Nevada health officials say it’s all about who you know when it comes to ending the state’s doctor shortage.
At the fourth annual Clark County Medical Society job fair Thursday evening at the Golden Nugget, about 50 residents from three valley graduate programs in search of work after graduation in June introduced themselves to recruiters from hospitals and health centers.
Recruiters, meanwhile, were in search of local candidates to fill vacancies.
“Our goal is to keep our doctors here in Nevada. We want to have more options for them, so if I don’t fit in with ‘A,’ I’ll fit in with ‘B,’ said Lupita Abrews, a spokeswoman for the county medical society.
Michele McKiernan, a physician recruiter for Valley Health System, has more than 30 openings for doctors of all specialties. McKiernan could offer those jobs to June graduates now, but many residents don’t know they can apply to jobs 10 months before finishing their programs, she said.
“Our reach hasn’t been what we want it to be,” she said. “There’s a gap between … the (graduate medical) programs knowing that there are people in town that can help them find jobs here … and then I don’t think we’ve done a great job in the past of being a great partnership with the (graduate medical) programs.”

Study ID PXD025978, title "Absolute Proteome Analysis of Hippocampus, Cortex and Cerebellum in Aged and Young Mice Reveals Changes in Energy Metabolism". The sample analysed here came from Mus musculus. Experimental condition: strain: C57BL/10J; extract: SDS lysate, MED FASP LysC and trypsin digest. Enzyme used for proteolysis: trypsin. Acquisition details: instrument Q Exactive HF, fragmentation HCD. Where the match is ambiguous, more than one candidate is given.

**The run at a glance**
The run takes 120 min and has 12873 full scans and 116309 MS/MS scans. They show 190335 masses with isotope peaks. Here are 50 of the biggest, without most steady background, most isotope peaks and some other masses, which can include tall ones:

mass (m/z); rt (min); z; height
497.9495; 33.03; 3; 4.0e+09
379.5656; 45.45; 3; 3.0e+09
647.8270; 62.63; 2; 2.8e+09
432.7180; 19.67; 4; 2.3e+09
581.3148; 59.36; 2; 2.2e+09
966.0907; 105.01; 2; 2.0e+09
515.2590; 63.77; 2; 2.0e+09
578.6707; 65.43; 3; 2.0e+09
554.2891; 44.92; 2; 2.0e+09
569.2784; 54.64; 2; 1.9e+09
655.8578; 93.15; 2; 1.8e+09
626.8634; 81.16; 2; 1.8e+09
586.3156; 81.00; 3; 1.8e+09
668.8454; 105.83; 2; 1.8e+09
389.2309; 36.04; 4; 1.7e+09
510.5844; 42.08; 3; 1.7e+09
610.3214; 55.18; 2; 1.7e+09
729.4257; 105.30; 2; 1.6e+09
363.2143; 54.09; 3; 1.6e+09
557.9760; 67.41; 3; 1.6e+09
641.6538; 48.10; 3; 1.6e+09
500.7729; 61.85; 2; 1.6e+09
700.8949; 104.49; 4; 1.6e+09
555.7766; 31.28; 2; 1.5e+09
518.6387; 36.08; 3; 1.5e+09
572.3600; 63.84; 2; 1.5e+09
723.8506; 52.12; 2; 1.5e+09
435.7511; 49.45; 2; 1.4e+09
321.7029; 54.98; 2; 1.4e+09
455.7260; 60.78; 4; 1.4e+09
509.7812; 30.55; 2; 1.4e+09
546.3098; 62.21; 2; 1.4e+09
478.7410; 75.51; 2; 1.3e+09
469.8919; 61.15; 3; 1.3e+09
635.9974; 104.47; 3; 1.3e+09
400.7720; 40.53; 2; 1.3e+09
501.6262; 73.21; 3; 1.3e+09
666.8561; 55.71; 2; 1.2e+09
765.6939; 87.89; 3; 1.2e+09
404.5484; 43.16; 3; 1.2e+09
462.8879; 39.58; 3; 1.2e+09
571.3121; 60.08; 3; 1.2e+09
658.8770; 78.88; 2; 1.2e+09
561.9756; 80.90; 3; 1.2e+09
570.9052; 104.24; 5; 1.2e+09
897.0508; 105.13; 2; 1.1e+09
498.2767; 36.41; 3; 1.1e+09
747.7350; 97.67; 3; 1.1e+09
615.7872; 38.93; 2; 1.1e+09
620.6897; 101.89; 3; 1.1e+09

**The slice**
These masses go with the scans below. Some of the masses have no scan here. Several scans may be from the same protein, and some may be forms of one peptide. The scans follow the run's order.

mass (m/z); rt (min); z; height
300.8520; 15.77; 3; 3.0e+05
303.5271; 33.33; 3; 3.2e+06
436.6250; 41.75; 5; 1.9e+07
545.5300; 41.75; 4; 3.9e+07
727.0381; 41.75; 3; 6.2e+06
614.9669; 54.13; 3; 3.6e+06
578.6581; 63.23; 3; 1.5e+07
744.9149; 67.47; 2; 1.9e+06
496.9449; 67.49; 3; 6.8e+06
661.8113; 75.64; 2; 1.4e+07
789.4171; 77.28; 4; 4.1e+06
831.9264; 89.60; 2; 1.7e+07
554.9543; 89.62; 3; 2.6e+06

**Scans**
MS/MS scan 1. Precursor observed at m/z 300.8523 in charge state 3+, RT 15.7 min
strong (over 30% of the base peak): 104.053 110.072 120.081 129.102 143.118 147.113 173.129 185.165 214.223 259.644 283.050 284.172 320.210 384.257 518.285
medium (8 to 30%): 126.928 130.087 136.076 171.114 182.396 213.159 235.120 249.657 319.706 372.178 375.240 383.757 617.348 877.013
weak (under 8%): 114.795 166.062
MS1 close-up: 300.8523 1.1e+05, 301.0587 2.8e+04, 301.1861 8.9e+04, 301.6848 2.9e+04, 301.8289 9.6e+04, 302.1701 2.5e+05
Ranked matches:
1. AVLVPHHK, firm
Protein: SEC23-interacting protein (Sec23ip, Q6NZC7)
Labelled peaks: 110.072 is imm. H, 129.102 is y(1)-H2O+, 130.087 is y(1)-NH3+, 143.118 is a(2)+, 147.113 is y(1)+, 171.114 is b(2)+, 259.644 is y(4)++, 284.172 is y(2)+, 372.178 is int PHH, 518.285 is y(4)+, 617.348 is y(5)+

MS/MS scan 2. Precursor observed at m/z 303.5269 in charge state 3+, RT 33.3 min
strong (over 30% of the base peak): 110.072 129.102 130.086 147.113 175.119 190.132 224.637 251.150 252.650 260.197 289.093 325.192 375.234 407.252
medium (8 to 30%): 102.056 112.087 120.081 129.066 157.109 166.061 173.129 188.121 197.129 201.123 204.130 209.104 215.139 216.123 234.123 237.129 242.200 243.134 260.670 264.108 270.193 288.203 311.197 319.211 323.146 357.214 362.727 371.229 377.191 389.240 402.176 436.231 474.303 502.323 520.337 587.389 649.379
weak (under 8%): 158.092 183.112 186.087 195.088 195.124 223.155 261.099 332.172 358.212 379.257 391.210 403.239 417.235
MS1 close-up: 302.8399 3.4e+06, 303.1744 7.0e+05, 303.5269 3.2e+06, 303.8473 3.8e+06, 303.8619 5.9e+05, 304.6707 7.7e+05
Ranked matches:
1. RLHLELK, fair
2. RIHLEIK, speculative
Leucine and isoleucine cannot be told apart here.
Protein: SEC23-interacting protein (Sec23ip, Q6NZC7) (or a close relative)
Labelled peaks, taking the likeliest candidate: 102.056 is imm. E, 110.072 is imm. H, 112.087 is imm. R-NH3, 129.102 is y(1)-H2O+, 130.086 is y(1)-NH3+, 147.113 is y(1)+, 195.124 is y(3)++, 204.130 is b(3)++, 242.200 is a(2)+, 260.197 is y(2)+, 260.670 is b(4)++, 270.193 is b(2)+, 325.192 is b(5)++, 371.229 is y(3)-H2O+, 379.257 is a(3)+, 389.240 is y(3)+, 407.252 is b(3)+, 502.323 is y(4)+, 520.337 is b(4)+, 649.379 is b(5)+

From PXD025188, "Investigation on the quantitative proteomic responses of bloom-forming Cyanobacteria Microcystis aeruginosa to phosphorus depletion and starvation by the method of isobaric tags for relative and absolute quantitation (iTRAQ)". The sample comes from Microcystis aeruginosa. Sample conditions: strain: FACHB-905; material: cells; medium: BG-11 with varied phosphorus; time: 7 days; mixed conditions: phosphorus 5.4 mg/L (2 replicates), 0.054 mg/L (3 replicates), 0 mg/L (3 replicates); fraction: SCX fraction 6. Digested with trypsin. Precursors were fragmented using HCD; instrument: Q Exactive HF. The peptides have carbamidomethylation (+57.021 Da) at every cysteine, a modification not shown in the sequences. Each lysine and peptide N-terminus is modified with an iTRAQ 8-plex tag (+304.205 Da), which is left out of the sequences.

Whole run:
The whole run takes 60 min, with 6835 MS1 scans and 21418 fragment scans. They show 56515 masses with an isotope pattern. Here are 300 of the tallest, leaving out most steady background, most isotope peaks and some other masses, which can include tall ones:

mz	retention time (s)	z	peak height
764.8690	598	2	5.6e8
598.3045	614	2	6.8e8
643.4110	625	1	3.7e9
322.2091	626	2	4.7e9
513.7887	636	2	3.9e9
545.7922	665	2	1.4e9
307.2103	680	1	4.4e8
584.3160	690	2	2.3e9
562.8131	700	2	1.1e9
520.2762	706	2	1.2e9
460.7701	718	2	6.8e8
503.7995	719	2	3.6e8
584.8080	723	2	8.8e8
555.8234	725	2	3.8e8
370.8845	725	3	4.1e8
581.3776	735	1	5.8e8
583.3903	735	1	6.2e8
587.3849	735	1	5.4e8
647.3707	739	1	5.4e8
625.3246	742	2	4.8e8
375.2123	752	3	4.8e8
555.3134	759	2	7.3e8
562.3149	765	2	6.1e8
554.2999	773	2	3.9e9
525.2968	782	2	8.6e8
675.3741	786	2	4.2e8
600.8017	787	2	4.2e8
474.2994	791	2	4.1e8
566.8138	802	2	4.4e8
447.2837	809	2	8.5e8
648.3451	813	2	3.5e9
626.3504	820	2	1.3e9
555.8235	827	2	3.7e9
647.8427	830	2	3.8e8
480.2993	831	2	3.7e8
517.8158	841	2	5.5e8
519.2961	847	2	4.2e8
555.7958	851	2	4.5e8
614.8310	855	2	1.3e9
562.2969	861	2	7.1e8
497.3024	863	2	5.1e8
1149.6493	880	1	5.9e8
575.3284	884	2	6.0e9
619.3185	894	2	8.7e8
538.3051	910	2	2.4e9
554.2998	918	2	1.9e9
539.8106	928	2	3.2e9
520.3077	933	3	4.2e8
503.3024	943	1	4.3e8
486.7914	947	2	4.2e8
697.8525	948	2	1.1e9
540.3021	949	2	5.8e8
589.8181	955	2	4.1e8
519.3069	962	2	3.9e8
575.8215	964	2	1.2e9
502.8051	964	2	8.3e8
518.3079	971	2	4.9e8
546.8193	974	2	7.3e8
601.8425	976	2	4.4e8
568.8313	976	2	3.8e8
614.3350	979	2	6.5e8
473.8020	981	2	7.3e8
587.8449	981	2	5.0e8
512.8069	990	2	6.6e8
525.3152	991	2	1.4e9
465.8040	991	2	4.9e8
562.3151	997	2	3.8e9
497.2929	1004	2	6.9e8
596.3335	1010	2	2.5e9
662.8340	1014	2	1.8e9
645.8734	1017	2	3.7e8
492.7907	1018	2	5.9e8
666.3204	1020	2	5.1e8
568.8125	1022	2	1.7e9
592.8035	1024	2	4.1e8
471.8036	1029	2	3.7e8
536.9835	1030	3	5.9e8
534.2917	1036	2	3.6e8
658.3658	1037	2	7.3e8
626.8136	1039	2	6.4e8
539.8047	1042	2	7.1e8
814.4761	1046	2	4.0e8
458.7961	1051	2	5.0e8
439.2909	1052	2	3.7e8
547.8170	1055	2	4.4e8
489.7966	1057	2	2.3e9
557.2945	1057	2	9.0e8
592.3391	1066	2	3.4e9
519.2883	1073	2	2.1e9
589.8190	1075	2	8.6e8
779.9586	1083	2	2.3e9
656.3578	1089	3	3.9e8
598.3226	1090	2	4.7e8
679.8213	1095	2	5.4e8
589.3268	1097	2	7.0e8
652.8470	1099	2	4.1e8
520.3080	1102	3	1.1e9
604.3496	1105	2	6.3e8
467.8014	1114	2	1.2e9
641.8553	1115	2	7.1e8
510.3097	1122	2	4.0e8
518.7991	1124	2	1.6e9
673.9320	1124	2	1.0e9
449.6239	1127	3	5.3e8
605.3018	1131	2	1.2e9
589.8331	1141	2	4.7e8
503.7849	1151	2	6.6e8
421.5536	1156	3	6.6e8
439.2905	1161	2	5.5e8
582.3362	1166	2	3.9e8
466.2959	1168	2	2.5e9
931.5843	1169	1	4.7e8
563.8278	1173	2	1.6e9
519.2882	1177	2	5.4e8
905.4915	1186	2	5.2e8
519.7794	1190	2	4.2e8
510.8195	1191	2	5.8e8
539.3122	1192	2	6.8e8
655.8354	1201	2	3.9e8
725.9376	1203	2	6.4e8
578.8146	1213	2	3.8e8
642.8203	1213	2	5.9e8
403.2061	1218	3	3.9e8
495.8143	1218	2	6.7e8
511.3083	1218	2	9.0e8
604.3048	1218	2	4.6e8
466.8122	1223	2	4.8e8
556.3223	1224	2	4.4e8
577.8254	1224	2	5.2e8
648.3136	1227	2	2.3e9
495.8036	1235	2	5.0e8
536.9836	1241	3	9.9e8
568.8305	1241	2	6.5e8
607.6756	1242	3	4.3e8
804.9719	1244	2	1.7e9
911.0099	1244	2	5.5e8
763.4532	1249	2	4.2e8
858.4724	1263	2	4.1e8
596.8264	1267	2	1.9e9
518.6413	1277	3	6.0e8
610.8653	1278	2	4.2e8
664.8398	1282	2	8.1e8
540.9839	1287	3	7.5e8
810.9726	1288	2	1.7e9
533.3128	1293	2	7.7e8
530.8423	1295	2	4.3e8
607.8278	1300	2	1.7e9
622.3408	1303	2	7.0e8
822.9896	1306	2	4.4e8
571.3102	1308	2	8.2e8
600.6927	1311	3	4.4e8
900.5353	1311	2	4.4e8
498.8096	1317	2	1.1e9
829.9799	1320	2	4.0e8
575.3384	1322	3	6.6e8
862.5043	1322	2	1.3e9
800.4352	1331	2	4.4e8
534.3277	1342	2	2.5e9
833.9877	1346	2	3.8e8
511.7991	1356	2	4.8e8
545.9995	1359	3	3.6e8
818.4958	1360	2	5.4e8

While McKiernan said the residents she talked to at Thursday’s fair seem to know what they want when it comes to their ideal job, Alexandra Silver, the medical society’s executive director, said many lack skills that can help them land a position: interviewing and cover letter writing skills, along with financial planning knowledge.
Doctors and health representatives led seminars on those topics Thursday before the job fair. Medical school, Silver said, doesn’t address those real-life skills.
Shortage a double-sided coin
The promise of work brought Siamac Salehy, 35, to Las Vegas last year to finish his internal medicine residency at MountainView Hospital.
“I had this perception of Vegas being the desert and the Strip. That’s it,” Salehy said. But while visiting a friend, he fell in love with the city.
The shortage adds an incentive to stay, Salehy said.
“That’s what you want, right? Low supply, high demand,” he said.
While patients might wait a couple of months to half a year just to see their family doctor, delaying treatment and prolonging sickness, high demand means an open job market.
But research shows residents often stay in the same geographic area for their first jobs after graduating, and programs like those offered by MountainView are only about a year old.
Silver blames the physician shortage, in part, on the dearth of doctors-in-training.
In addition to reaching out to the almost-licensed, the medical society partners member doctors with Clark County high school students interested in medicine for a week of shadowing in an effort to convince them to study in-state.
“The thought is that, if you have someone who already considers Nevada home, they’re already going to be invested in our community, so when they get out of medical school and they get out of residency, they’re coming home and giving back to our community and taking care of our neighbors,” Silver said.
Contact Jessie Bekker at firstname.lastname@example.org or 702-380-4563. Follow @jessiebekks on Twitter.